In 2019, the General Assembly required the Board of Corrections (now the State Board of Local and Regional Jails) to establish minimum standards for behavioral health care in local and regional jails. A stakeholder group met during summer 2019 and recommended a set of standards to the Board, which made some revisions to the workgroup’s recommendations and is in the process of promulgating the standards through the state’s regulatory process. One of the major points of discussion in the stakeholder workgroup was how promptly a mental health assessment should be required for individuals who appear to have a mental illness based on their initial screening at intake. The group wrestled with balancing the need for a swift response to individuals who are at risk of further deterioration against the limited resources of many jails, particularly jails in rural areas in which there is a shortage of behavioral health care providers. Ultimately the stakeholder group settled on a requirement that individuals whose initial screening indicated the possible presence of a mental illness receive a preliminary assessment by a nurse or qualified mental health professional within 14 days, with more rapid intervention required for individuals who are in acute distress or at risk for suicide.
HB 1874 (Coyner) as introduced would require the mental health assessment to be conducted within 72 hours of the initial screening, a standard that would likely be very challenging for smaller and rural jails to meet, particularly in the context of compliance with the overall set of standards. A preliminary estimate of compliance costs done by the Department of Behavioral Health and Developmental Services in the context of the 2019 workgroup indicated that jails would need approximately $42.6 million to meet the new standards (with the 14-day assessment requirement). After hearing concerns from VACo, VML, and the Virginia Association of Regional Jails, Delegate Carrie Coyner amended the bill to codify a requirement that individuals experiencing acute distress or at risk of suicide would receive immediate interventions and ongoing monitoring to ensure safety, and that a behavioral health assessment would generally be completed within 72 hours. The bill also directs the Board of Local and Regional Jails to review the screening and assessment process to identify barriers to an across-the-board requirement for an assessment within 72 hours of screening and develop recommendations to address those barriers. The amended bill was heard in subcommittee on January 19 and reported by the full House Health, Welfare, and Institutions Committee on January 21.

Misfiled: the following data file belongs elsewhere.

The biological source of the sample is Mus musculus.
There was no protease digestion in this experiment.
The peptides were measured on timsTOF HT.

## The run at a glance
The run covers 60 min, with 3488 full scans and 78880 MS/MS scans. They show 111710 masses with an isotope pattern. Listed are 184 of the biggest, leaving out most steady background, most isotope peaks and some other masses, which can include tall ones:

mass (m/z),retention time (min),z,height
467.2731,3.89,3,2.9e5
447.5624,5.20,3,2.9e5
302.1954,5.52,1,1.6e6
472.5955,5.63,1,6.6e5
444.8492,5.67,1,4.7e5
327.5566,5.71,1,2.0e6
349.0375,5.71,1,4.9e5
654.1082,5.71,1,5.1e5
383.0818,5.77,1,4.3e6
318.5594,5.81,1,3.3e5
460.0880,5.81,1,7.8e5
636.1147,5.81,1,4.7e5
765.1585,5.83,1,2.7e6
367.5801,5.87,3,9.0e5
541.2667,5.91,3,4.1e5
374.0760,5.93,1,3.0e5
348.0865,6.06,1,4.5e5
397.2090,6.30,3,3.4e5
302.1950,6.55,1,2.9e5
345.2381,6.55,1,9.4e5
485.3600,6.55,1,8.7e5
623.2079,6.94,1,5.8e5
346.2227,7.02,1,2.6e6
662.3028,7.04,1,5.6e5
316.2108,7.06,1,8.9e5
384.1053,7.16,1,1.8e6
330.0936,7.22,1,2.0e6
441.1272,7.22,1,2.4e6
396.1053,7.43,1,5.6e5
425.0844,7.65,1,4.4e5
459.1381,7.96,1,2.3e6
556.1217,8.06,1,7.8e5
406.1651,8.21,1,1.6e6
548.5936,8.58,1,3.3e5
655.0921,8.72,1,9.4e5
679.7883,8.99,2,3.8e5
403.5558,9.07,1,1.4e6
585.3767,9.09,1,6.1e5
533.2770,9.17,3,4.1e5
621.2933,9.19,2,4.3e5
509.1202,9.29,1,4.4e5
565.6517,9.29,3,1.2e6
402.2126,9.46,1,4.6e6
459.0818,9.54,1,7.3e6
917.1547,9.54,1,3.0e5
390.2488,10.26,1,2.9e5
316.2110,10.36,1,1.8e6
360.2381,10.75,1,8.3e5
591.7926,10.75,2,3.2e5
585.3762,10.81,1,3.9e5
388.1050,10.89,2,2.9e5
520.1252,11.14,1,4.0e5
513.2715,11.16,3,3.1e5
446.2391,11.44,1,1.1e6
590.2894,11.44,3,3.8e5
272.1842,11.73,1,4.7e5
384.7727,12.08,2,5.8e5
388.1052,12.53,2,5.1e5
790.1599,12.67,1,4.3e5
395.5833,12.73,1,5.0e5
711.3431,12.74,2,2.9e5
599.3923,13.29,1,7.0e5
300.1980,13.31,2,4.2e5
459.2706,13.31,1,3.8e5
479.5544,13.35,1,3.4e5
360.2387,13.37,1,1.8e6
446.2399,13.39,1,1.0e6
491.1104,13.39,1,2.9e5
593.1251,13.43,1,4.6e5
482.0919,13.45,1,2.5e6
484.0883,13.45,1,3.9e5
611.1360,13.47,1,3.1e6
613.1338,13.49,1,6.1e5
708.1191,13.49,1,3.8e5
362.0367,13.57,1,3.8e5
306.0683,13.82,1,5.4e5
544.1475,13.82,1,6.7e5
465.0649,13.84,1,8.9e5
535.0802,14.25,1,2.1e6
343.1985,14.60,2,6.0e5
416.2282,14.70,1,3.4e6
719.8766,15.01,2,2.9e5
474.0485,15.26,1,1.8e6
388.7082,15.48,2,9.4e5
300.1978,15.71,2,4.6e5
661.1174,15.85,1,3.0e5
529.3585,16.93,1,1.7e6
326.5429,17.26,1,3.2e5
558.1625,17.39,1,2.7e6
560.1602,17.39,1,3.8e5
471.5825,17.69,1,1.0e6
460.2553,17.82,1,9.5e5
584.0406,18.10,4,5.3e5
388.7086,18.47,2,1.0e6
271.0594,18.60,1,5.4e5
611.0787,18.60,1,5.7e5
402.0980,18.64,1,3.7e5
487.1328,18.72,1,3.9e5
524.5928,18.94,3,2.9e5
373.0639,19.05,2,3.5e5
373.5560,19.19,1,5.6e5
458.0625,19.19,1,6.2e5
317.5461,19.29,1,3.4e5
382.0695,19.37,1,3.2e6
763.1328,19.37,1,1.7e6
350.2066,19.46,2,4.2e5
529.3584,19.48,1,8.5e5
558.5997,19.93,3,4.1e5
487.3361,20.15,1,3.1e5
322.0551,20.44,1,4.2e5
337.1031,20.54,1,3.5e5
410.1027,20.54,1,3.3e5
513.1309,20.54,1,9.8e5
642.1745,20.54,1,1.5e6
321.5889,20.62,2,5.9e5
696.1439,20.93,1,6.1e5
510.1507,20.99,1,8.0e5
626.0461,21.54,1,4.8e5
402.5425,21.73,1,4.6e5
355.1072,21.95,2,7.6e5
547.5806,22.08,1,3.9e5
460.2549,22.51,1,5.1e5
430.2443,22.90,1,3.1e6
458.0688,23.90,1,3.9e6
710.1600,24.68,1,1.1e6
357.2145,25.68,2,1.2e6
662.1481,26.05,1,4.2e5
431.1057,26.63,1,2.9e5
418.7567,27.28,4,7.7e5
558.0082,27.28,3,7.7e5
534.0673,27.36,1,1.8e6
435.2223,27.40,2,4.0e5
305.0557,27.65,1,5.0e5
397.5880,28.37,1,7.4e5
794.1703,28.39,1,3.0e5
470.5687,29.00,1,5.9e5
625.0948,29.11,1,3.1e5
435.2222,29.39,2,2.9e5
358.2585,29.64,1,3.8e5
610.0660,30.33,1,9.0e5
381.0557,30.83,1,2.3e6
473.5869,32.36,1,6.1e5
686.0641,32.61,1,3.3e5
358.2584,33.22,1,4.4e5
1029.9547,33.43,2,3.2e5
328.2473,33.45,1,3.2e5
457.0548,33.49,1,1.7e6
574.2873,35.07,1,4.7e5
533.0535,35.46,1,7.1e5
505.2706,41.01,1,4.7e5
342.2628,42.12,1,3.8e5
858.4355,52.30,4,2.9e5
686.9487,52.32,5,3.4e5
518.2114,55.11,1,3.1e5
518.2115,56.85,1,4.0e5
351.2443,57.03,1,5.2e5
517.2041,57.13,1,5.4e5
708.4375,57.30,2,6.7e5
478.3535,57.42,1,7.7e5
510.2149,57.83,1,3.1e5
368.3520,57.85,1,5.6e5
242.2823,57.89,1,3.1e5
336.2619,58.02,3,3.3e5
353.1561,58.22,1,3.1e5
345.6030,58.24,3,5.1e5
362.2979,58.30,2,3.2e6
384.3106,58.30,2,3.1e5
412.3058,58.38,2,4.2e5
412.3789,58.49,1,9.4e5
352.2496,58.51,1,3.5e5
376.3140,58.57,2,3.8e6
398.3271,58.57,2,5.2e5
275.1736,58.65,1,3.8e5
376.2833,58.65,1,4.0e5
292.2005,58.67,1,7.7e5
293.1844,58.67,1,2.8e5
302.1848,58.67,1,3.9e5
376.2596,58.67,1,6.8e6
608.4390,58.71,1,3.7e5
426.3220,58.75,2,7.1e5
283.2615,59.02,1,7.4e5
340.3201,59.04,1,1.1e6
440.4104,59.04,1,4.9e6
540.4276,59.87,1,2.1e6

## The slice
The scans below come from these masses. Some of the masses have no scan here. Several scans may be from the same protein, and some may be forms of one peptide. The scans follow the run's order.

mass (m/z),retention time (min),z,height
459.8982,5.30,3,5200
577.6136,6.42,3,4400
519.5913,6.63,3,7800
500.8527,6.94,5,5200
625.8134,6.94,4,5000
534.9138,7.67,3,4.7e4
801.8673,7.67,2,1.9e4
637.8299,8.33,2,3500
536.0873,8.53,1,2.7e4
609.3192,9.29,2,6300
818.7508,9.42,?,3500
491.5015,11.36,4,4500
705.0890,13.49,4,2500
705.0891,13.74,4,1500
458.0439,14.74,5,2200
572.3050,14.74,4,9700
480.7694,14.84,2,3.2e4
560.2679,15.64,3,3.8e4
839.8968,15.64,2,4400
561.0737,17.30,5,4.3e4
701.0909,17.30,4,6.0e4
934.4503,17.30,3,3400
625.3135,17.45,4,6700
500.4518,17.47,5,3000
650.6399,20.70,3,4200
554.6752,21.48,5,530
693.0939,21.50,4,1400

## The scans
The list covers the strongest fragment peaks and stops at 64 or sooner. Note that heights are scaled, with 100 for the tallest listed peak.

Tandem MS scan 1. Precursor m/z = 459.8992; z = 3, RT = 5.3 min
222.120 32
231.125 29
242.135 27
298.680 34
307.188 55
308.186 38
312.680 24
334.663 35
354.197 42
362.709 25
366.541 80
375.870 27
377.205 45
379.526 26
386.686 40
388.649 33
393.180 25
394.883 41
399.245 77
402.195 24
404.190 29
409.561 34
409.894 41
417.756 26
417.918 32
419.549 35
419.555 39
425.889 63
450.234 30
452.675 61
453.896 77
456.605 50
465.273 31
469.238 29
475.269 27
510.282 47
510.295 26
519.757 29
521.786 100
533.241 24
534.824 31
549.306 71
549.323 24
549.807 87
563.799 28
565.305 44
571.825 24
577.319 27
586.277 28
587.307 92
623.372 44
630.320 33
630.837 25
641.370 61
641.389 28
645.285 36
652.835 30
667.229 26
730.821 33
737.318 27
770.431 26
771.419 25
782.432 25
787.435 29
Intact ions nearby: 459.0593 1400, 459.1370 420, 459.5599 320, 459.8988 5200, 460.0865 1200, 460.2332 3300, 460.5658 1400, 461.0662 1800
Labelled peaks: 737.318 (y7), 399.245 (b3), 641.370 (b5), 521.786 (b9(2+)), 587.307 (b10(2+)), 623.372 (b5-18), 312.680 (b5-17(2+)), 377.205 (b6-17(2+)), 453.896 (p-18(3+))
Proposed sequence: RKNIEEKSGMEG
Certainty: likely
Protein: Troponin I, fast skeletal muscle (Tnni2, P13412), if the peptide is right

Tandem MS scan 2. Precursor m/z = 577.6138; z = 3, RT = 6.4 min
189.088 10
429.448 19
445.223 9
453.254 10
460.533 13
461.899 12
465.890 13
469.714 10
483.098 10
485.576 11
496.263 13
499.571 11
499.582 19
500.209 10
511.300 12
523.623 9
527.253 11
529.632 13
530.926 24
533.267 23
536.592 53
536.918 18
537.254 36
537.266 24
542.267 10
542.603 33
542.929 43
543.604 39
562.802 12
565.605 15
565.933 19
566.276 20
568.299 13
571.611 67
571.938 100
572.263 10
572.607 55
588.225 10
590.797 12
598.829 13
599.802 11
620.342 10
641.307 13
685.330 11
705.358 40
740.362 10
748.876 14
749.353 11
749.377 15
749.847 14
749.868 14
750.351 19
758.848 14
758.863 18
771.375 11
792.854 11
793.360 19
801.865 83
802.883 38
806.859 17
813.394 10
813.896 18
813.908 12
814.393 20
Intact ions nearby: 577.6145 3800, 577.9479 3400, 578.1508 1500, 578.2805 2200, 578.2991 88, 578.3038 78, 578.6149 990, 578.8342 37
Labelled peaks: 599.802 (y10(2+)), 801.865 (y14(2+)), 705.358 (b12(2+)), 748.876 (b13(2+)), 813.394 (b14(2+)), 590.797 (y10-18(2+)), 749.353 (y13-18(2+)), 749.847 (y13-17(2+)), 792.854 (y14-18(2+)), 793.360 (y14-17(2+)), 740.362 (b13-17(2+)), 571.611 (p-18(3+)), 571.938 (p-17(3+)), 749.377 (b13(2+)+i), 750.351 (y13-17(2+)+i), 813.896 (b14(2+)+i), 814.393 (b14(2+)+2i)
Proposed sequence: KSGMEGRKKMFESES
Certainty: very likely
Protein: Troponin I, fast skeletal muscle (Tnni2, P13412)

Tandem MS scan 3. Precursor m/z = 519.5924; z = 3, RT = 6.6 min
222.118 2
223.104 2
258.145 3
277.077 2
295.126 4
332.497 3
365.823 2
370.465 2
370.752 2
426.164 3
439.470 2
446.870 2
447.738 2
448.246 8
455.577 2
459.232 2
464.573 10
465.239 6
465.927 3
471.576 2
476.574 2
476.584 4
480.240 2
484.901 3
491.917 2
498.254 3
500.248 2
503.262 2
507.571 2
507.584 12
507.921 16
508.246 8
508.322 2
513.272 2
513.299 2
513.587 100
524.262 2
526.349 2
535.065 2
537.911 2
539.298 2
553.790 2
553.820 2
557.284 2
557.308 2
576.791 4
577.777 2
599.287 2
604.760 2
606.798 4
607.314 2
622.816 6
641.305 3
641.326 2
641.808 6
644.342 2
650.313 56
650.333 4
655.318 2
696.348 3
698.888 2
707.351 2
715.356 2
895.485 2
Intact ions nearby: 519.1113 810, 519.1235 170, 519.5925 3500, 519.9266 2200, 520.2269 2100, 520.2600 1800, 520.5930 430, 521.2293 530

VACo believes the amended bill ensures that individuals in serious distress receive the care they need while recognizing the need for the state to assist local and regional jails in implementing best practices and improving the timeliness with which assessments are conducted. VACo appreciates Delegate Coyner’s work on the bill and willingness to consider local concerns.
VACo Contact: Katie Boyle